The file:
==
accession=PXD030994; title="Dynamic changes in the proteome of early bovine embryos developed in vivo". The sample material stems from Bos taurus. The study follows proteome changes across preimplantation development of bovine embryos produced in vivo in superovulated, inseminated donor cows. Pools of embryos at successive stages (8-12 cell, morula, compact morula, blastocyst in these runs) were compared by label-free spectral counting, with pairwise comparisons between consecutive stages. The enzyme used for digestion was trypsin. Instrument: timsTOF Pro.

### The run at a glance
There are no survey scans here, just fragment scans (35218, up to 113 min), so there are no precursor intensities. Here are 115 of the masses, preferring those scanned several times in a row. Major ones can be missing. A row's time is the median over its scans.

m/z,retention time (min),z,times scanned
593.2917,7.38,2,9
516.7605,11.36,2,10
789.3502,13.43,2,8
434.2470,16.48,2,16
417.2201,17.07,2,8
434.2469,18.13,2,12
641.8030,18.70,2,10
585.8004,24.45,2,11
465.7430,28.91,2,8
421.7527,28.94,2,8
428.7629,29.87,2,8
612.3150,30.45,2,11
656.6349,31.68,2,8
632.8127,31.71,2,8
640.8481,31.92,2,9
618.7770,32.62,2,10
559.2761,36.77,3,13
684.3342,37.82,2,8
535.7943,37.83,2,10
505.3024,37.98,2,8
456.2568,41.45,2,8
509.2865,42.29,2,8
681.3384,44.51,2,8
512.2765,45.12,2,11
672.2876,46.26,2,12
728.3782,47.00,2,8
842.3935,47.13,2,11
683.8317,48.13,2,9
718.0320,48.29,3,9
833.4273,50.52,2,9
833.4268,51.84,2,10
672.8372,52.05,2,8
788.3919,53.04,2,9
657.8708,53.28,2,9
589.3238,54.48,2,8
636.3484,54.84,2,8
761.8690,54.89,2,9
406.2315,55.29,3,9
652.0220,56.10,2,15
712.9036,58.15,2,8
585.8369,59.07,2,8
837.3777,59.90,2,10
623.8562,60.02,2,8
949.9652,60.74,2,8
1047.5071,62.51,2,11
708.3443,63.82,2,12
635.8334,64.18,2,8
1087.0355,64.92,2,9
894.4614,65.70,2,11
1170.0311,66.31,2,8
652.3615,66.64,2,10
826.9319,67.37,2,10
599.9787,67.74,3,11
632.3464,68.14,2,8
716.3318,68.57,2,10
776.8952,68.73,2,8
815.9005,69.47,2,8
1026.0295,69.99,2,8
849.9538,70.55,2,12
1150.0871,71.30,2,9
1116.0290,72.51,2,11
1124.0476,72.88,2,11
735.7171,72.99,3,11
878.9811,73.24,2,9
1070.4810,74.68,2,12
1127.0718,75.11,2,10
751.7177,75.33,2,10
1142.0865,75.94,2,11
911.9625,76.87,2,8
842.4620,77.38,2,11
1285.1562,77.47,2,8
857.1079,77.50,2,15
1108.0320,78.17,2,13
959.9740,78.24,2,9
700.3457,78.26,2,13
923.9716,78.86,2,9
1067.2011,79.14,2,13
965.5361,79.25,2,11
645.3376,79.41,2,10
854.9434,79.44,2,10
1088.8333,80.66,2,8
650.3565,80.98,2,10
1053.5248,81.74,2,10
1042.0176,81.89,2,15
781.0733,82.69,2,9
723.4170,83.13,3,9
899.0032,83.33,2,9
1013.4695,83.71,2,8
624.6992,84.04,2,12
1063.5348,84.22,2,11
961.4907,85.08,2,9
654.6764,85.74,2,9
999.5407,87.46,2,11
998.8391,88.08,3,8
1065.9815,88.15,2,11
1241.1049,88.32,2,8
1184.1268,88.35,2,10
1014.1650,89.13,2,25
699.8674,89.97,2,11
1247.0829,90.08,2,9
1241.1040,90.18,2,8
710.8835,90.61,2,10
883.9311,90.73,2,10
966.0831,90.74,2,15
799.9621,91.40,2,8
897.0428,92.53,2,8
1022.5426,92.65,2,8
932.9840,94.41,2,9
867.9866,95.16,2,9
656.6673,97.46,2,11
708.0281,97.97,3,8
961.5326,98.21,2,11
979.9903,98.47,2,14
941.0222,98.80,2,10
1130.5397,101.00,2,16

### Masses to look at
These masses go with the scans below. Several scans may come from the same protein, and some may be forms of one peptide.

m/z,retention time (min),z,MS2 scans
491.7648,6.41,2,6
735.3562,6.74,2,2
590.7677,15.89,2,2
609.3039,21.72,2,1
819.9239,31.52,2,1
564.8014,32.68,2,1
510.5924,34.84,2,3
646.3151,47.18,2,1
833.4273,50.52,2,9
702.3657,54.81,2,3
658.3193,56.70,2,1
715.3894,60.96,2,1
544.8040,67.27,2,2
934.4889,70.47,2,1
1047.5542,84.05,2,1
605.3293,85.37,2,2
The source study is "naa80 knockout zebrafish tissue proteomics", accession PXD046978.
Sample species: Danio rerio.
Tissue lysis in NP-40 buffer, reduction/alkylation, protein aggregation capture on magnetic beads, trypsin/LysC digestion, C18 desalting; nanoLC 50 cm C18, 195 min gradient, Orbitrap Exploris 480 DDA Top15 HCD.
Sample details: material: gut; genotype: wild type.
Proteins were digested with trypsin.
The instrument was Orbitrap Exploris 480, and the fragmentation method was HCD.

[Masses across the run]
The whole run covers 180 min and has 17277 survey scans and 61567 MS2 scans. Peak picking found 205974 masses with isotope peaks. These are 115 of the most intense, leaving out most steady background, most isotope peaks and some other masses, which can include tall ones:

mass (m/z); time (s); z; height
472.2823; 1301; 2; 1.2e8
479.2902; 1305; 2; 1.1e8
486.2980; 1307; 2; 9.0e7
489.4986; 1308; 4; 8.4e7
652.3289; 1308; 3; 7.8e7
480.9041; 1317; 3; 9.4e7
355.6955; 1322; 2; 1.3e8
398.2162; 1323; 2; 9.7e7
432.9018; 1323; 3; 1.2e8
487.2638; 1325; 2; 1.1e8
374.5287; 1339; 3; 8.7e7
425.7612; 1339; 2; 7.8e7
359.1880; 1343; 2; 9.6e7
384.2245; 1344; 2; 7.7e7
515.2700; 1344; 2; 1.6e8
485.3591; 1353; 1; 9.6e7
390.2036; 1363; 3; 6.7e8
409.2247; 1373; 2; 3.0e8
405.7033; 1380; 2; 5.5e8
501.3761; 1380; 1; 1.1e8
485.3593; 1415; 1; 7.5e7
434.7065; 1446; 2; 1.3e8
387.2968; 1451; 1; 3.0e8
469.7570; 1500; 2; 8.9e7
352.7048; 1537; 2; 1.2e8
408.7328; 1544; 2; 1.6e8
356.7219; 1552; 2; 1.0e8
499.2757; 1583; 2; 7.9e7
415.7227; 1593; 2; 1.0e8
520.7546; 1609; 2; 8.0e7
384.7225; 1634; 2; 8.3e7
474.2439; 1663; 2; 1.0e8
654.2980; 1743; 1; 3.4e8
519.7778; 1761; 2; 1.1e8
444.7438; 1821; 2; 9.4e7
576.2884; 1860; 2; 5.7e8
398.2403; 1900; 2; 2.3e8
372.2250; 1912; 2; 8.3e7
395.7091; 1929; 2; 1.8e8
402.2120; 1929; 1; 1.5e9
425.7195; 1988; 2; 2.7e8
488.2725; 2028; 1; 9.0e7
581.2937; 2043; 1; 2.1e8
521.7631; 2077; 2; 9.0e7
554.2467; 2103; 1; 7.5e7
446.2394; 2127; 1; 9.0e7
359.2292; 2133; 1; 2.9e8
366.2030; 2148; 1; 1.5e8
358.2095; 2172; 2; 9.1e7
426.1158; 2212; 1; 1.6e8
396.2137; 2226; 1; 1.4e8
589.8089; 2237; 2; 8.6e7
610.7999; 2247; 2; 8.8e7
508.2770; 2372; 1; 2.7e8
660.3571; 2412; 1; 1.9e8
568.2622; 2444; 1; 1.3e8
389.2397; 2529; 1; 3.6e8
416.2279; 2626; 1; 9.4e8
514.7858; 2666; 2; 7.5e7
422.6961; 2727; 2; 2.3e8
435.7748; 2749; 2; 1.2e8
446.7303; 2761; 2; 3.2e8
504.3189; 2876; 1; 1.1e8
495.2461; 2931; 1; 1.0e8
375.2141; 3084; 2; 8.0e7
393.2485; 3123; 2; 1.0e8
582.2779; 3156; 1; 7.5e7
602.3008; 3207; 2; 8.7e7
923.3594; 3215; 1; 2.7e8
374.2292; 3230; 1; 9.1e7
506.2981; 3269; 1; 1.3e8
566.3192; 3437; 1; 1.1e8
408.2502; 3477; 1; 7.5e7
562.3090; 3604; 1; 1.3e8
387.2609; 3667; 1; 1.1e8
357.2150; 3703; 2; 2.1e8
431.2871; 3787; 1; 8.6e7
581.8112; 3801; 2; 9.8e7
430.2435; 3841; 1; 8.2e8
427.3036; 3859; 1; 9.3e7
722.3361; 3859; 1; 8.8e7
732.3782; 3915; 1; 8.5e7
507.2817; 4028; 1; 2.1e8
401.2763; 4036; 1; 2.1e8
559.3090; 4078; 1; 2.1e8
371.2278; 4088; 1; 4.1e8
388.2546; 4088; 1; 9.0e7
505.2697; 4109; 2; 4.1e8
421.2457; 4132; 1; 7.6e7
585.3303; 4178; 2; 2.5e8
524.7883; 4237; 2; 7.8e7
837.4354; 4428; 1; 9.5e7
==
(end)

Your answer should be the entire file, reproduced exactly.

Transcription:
accession=PXD030994; title="Dynamic changes in the proteome of early bovine embryos developed in vivo". The sample material stems from Bos taurus. The study follows proteome changes across preimplantation development of bovine embryos produced in vivo in superovulated, inseminated donor cows. Pools of embryos at successive stages (8-12 cell, morula, compact morula, blastocyst in these runs) were compared by label-free spectral counting, with pairwise comparisons between consecutive stages. The enzyme used for digestion was trypsin. Instrument: timsTOF Pro.

### The run at a glance
There are no survey scans here, just fragment scans (35218, up to 113 min), so there are no precursor intensities. Here are 115 of the masses, preferring those scanned several times in a row. Major ones can be missing. A row's time is the median over its scans.

m/z,retention time (min),z,times scanned
593.2917,7.38,2,9
516.7605,11.36,2,10
789.3502,13.43,2,8
434.2470,16.48,2,16
417.2201,17.07,2,8
434.2469,18.13,2,12
641.8030,18.70,2,10
585.8004,24.45,2,11
465.7430,28.91,2,8
421.7527,28.94,2,8
428.7629,29.87,2,8
612.3150,30.45,2,11
656.6349,31.68,2,8
632.8127,31.71,2,8
640.8481,31.92,2,9
618.7770,32.62,2,10
559.2761,36.77,3,13
684.3342,37.82,2,8
535.7943,37.83,2,10
505.3024,37.98,2,8
456.2568,41.45,2,8
509.2865,42.29,2,8
681.3384,44.51,2,8
512.2765,45.12,2,11
672.2876,46.26,2,12
728.3782,47.00,2,8
842.3935,47.13,2,11
683.8317,48.13,2,9
718.0320,48.29,3,9
833.4273,50.52,2,9
833.4268,51.84,2,10
672.8372,52.05,2,8
788.3919,53.04,2,9
657.8708,53.28,2,9
589.3238,54.48,2,8
636.3484,54.84,2,8
761.8690,54.89,2,9
406.2315,55.29,3,9
652.0220,56.10,2,15
712.9036,58.15,2,8
585.8369,59.07,2,8
837.3777,59.90,2,10
623.8562,60.02,2,8
949.9652,60.74,2,8
1047.5071,62.51,2,11
708.3443,63.82,2,12
635.8334,64.18,2,8
1087.0355,64.92,2,9
894.4614,65.70,2,11
1170.0311,66.31,2,8
652.3615,66.64,2,10
826.9319,67.37,2,10
599.9787,67.74,3,11
632.3464,68.14,2,8
716.3318,68.57,2,10
776.8952,68.73,2,8
815.9005,69.47,2,8
1026.0295,69.99,2,8
849.9538,70.55,2,12
1150.0871,71.30,2,9
1116.0290,72.51,2,11
1124.0476,72.88,2,11
735.7171,72.99,3,11
878.9811,73.24,2,9
1070.4810,74.68,2,12
1127.0718,75.11,2,10
751.7177,75.33,2,10
1142.0865,75.94,2,11
911.9625,76.87,2,8
842.4620,77.38,2,11
1285.1562,77.47,2,8
857.1079,77.50,2,15
1108.0320,78.17,2,13
959.9740,78.24,2,9
700.3457,78.26,2,13
923.9716,78.86,2,9
1067.2011,79.14,2,13
965.5361,79.25,2,11
645.3376,79.41,2,10
854.9434,79.44,2,10
1088.8333,80.66,2,8
650.3565,80.98,2,10
1053.5248,81.74,2,10
1042.0176,81.89,2,15
781.0733,82.69,2,9
723.4170,83.13,3,9
899.0032,83.33,2,9
1013.4695,83.71,2,8
624.6992,84.04,2,12
1063.5348,84.22,2,11
961.4907,85.08,2,9
654.6764,85.74,2,9
999.5407,87.46,2,11
998.8391,88.08,3,8
1065.9815,88.15,2,11
1241.1049,88.32,2,8
1184.1268,88.35,2,10
1014.1650,89.13,2,25
699.8674,89.97,2,11
1247.0829,90.08,2,9
1241.1040,90.18,2,8
710.8835,90.61,2,10
883.9311,90.73,2,10
966.0831,90.74,2,15
799.9621,91.40,2,8
897.0428,92.53,2,8
1022.5426,92.65,2,8
932.9840,94.41,2,9
867.9866,95.16,2,9
656.6673,97.46,2,11
708.0281,97.97,3,8
961.5326,98.21,2,11
979.9903,98.47,2,14
941.0222,98.80,2,10
1130.5397,101.00,2,16

### Masses to look at
These masses go with the scans below. Several scans may come from the same protein, and some may be forms of one peptide.

m/z,retention time (min),z,MS2 scans
491.7648,6.41,2,6
735.3562,6.74,2,2
590.7677,15.89,2,2
609.3039,21.72,2,1
819.9239,31.52,2,1
564.8014,32.68,2,1
510.5924,34.84,2,3
646.3151,47.18,2,1
833.4273,50.52,2,9
702.3657,54.81,2,3
658.3193,56.70,2,1
715.3894,60.96,2,1
544.8040,67.27,2,2
934.4889,70.47,2,1
1047.5542,84.05,2,1
605.3293,85.37,2,2
The source study is "naa80 knockout zebrafish tissue proteomics", accession PXD046978.
Sample species: Danio rerio.
Tissue lysis in NP-40 buffer, reduction/alkylation, protein aggregation capture on magnetic beads, trypsin/LysC digestion, C18 desalting; nanoLC 50 cm C18, 195 min gradient, Orbitrap Exploris 480 DDA Top15 HCD.
Sample details: material: gut; genotype: wild type.
Proteins were digested with trypsin.
The instrument was Orbitrap Exploris 480, and the fragmentation method was HCD.

[Masses across the run]
The whole run covers 180 min and has 17277 survey scans and 61567 MS2 scans. Peak picking found 205974 masses with isotope peaks. These are 115 of the most intense, leaving out most steady background, most isotope peaks and some other masses, which can include tall ones:

mass (m/z); time (s); z; height
472.2823; 1301; 2; 1.2e8
479.2902; 1305; 2; 1.1e8
486.2980; 1307; 2; 9.0e7
489.4986; 1308; 4; 8.4e7
652.3289; 1308; 3; 7.8e7
480.9041; 1317; 3; 9.4e7
355.6955; 1322; 2; 1.3e8
398.2162; 1323; 2; 9.7e7
432.9018; 1323; 3; 1.2e8
487.2638; 1325; 2; 1.1e8
374.5287; 1339; 3; 8.7e7
425.7612; 1339; 2; 7.8e7
359.1880; 1343; 2; 9.6e7
384.2245; 1344; 2; 7.7e7
515.2700; 1344; 2; 1.6e8
485.3591; 1353; 1; 9.6e7
390.2036; 1363; 3; 6.7e8
409.2247; 1373; 2; 3.0e8
405.7033; 1380; 2; 5.5e8
501.3761; 1380; 1; 1.1e8
485.3593; 1415; 1; 7.5e7
434.7065; 1446; 2; 1.3e8
387.2968; 1451; 1; 3.0e8
469.7570; 1500; 2; 8.9e7
352.7048; 1537; 2; 1.2e8
408.7328; 1544; 2; 1.6e8
356.7219; 1552; 2; 1.0e8
499.2757; 1583; 2; 7.9e7
415.7227; 1593; 2; 1.0e8
520.7546; 1609; 2; 8.0e7
384.7225; 1634; 2; 8.3e7
474.2439; 1663; 2; 1.0e8
654.2980; 1743; 1; 3.4e8
519.7778; 1761; 2; 1.1e8
444.7438; 1821; 2; 9.4e7
576.2884; 1860; 2; 5.7e8
398.2403; 1900; 2; 2.3e8
372.2250; 1912; 2; 8.3e7
395.7091; 1929; 2; 1.8e8
402.2120; 1929; 1; 1.5e9
425.7195; 1988; 2; 2.7e8
488.2725; 2028; 1; 9.0e7
581.2937; 2043; 1; 2.1e8
521.7631; 2077; 2; 9.0e7
554.2467; 2103; 1; 7.5e7
446.2394; 2127; 1; 9.0e7
359.2292; 2133; 1; 2.9e8
366.2030; 2148; 1; 1.5e8
358.2095; 2172; 2; 9.1e7
426.1158; 2212; 1; 1.6e8
396.2137; 2226; 1; 1.4e8
589.8089; 2237; 2; 8.6e7
610.7999; 2247; 2; 8.8e7
508.2770; 2372; 1; 2.7e8
660.3571; 2412; 1; 1.9e8
568.2622; 2444; 1; 1.3e8
389.2397; 2529; 1; 3.6e8
416.2279; 2626; 1; 9.4e8
514.7858; 2666; 2; 7.5e7
422.6961; 2727; 2; 2.3e8
435.7748; 2749; 2; 1.2e8
446.7303; 2761; 2; 3.2e8
504.3189; 2876; 1; 1.1e8
495.2461; 2931; 1; 1.0e8
375.2141; 3084; 2; 8.0e7
393.2485; 3123; 2; 1.0e8
582.2779; 3156; 1; 7.5e7
602.3008; 3207; 2; 8.7e7
923.3594; 3215; 1; 2.7e8
374.2292; 3230; 1; 9.1e7
506.2981; 3269; 1; 1.3e8
566.3192; 3437; 1; 1.1e8
408.2502; 3477; 1; 7.5e7
562.3090; 3604; 1; 1.3e8
387.2609; 3667; 1; 1.1e8
357.2150; 3703; 2; 2.1e8
431.2871; 3787; 1; 8.6e7
581.8112; 3801; 2; 9.8e7
430.2435; 3841; 1; 8.2e8
427.3036; 3859; 1; 9.3e7
722.3361; 3859; 1; 8.8e7
732.3782; 3915; 1; 8.5e7
507.2817; 4028; 1; 2.1e8
401.2763; 4036; 1; 2.1e8
559.3090; 4078; 1; 2.1e8
371.2278; 4088; 1; 4.1e8
388.2546; 4088; 1; 9.0e7
505.2697; 4109; 2; 4.1e8
421.2457; 4132; 1; 7.6e7
585.3303; 4178; 2; 2.5e8
524.7883; 4237; 2; 7.8e7
837.4354; 4428; 1; 9.5e7